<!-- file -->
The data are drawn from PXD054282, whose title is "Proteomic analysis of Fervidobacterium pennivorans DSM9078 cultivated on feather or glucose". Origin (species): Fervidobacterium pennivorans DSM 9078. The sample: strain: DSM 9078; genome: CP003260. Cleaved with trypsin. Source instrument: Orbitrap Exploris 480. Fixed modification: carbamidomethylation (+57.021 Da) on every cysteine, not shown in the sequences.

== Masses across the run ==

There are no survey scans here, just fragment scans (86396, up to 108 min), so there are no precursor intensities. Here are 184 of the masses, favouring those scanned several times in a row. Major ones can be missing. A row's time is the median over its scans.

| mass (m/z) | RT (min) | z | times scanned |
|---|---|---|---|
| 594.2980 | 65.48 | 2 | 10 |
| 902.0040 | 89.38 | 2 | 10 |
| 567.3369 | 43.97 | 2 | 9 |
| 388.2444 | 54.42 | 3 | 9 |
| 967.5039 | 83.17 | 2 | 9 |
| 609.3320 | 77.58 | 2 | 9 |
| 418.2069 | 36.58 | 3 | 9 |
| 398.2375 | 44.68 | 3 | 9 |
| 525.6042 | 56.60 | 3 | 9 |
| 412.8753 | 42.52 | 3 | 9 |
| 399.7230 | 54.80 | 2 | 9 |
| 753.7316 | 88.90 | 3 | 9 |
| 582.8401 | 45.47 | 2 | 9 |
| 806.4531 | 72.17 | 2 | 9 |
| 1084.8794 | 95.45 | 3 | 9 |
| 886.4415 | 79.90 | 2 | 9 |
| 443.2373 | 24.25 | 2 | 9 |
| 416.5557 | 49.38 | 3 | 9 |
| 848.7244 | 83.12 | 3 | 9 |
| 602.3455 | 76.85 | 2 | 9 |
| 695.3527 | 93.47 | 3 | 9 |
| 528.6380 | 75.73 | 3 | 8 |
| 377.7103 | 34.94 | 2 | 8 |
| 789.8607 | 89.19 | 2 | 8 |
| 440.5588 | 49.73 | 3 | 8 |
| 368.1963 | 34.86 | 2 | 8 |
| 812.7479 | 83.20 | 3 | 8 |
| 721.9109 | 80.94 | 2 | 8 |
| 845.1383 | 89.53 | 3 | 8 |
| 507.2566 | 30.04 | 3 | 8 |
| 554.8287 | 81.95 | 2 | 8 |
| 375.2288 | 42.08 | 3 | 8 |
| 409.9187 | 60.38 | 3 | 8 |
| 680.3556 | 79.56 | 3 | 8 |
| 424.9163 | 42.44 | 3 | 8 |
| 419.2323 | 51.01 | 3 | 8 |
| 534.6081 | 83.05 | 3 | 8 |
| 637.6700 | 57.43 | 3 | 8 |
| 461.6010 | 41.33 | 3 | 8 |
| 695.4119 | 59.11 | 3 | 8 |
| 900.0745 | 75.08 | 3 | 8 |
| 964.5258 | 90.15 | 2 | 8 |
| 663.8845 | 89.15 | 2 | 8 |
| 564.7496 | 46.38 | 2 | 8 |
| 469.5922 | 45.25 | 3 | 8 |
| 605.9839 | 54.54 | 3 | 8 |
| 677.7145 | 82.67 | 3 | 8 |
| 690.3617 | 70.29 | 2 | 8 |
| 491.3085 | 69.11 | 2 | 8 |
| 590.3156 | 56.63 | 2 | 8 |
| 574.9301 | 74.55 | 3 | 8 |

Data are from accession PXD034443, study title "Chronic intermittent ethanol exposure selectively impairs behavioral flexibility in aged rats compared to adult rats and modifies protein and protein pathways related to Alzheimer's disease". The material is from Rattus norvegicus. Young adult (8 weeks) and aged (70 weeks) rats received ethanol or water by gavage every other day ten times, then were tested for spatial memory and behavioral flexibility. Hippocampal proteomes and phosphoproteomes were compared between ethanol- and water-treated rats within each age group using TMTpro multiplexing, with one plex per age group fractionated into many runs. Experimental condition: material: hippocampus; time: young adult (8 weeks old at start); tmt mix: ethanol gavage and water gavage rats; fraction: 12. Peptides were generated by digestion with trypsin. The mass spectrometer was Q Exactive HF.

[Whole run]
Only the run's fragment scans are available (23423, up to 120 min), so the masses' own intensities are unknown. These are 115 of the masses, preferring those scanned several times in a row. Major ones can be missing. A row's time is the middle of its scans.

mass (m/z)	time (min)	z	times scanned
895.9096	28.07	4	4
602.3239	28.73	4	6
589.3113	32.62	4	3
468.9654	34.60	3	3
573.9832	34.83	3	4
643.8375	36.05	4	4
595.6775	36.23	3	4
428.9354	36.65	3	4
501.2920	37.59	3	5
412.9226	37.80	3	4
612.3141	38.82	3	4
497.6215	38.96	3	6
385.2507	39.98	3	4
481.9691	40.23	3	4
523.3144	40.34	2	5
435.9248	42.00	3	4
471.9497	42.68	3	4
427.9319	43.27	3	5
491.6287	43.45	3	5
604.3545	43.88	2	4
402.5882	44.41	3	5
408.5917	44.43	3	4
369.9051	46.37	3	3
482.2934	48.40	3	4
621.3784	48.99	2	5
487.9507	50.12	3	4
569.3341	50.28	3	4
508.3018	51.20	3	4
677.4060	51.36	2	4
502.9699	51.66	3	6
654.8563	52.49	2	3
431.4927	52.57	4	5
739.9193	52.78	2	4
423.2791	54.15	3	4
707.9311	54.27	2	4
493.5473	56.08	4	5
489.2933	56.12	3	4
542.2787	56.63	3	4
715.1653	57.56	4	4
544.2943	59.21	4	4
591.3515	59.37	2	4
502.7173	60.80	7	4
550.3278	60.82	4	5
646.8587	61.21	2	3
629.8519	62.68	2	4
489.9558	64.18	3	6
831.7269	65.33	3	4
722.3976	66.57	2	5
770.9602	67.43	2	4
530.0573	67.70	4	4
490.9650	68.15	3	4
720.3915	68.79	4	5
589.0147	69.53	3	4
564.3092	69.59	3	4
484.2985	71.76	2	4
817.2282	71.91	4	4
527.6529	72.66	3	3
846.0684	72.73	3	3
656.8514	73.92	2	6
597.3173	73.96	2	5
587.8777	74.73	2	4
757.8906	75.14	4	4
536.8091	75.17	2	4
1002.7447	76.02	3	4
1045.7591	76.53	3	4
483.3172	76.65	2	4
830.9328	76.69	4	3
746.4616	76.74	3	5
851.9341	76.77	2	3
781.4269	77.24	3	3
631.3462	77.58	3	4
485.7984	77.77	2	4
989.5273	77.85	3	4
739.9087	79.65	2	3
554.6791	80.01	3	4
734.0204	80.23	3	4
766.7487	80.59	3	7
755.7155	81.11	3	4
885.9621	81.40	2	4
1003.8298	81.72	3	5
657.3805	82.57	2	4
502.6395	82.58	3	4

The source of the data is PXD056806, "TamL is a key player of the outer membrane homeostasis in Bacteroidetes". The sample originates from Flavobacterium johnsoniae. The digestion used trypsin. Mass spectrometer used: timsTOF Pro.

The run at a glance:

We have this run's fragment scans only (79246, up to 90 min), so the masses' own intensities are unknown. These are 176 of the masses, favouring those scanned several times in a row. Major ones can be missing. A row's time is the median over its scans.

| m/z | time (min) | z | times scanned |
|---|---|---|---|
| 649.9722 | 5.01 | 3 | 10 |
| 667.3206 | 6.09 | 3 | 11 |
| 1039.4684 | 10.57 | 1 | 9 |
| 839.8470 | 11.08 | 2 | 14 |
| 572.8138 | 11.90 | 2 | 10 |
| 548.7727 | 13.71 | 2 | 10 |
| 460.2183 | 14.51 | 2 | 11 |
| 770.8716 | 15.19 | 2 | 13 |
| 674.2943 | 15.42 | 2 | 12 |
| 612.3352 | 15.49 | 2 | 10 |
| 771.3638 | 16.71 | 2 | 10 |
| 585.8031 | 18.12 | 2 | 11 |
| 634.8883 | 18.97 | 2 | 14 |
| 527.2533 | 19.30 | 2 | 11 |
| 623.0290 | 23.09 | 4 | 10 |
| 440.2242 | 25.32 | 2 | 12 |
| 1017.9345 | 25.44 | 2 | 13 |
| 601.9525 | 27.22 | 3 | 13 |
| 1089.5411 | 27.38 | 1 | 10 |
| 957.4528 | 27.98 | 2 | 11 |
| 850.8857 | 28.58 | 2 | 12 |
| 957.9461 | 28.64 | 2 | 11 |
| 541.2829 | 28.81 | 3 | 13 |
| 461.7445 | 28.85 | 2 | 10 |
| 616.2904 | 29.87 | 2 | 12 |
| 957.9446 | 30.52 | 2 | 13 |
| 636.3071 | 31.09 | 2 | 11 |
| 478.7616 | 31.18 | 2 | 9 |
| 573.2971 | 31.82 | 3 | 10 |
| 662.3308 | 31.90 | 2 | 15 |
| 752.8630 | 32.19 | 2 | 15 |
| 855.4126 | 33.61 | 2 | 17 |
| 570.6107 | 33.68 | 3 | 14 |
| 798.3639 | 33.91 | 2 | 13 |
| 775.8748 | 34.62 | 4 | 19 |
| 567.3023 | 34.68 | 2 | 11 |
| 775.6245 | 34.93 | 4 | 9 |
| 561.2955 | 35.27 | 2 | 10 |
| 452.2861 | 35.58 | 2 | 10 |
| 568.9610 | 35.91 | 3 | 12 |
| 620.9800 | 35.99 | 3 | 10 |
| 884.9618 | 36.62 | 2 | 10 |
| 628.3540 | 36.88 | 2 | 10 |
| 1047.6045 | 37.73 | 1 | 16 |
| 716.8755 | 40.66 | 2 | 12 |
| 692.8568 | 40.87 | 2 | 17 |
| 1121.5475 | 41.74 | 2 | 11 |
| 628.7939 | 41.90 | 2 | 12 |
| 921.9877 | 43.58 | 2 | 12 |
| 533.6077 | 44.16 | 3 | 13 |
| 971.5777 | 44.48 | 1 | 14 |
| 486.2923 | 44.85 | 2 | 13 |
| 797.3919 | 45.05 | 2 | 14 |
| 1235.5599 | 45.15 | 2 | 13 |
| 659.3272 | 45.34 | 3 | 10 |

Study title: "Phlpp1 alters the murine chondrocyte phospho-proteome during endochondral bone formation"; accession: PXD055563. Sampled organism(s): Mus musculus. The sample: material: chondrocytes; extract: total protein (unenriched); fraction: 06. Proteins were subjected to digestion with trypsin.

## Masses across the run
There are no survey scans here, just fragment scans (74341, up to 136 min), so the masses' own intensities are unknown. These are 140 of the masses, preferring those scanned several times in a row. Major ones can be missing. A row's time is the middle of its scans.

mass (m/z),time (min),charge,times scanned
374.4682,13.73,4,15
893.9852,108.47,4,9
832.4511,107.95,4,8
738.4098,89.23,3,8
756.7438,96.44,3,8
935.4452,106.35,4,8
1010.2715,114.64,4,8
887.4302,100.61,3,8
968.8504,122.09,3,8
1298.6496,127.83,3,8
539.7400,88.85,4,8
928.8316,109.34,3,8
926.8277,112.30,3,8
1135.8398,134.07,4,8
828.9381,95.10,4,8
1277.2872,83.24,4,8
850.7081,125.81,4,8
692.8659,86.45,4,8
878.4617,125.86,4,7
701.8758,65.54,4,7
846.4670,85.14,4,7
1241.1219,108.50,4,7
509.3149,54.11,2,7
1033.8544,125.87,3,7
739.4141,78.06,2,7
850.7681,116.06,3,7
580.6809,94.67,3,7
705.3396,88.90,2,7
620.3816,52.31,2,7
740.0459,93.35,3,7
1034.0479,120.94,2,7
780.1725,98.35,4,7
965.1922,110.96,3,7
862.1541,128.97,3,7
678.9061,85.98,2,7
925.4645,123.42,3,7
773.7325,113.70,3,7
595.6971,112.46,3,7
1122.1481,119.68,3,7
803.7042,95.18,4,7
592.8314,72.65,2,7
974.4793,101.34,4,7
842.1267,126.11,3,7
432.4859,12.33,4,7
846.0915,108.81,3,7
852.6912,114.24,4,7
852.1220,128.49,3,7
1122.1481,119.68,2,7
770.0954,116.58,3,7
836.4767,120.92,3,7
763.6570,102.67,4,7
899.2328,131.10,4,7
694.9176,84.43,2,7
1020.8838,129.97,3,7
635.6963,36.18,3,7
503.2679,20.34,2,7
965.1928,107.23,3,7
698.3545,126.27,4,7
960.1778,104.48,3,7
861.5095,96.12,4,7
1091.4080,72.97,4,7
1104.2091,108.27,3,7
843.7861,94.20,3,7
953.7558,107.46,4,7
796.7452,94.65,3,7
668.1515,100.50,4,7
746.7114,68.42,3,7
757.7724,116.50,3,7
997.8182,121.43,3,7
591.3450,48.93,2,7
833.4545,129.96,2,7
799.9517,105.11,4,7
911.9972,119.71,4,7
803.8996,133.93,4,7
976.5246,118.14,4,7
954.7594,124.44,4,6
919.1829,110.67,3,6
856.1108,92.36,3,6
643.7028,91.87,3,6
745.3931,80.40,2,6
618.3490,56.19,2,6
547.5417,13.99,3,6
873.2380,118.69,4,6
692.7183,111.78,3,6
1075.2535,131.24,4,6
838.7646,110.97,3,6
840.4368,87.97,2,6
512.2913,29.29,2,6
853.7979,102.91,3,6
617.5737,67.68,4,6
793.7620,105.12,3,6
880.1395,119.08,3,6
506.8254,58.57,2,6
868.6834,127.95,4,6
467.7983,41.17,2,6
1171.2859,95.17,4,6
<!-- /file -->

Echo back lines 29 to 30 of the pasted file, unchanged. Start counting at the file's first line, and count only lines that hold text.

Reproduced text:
| 789.8607 | 89.19 | 2 | 8 |
| 440.5588 | 49.73 | 3 | 8 |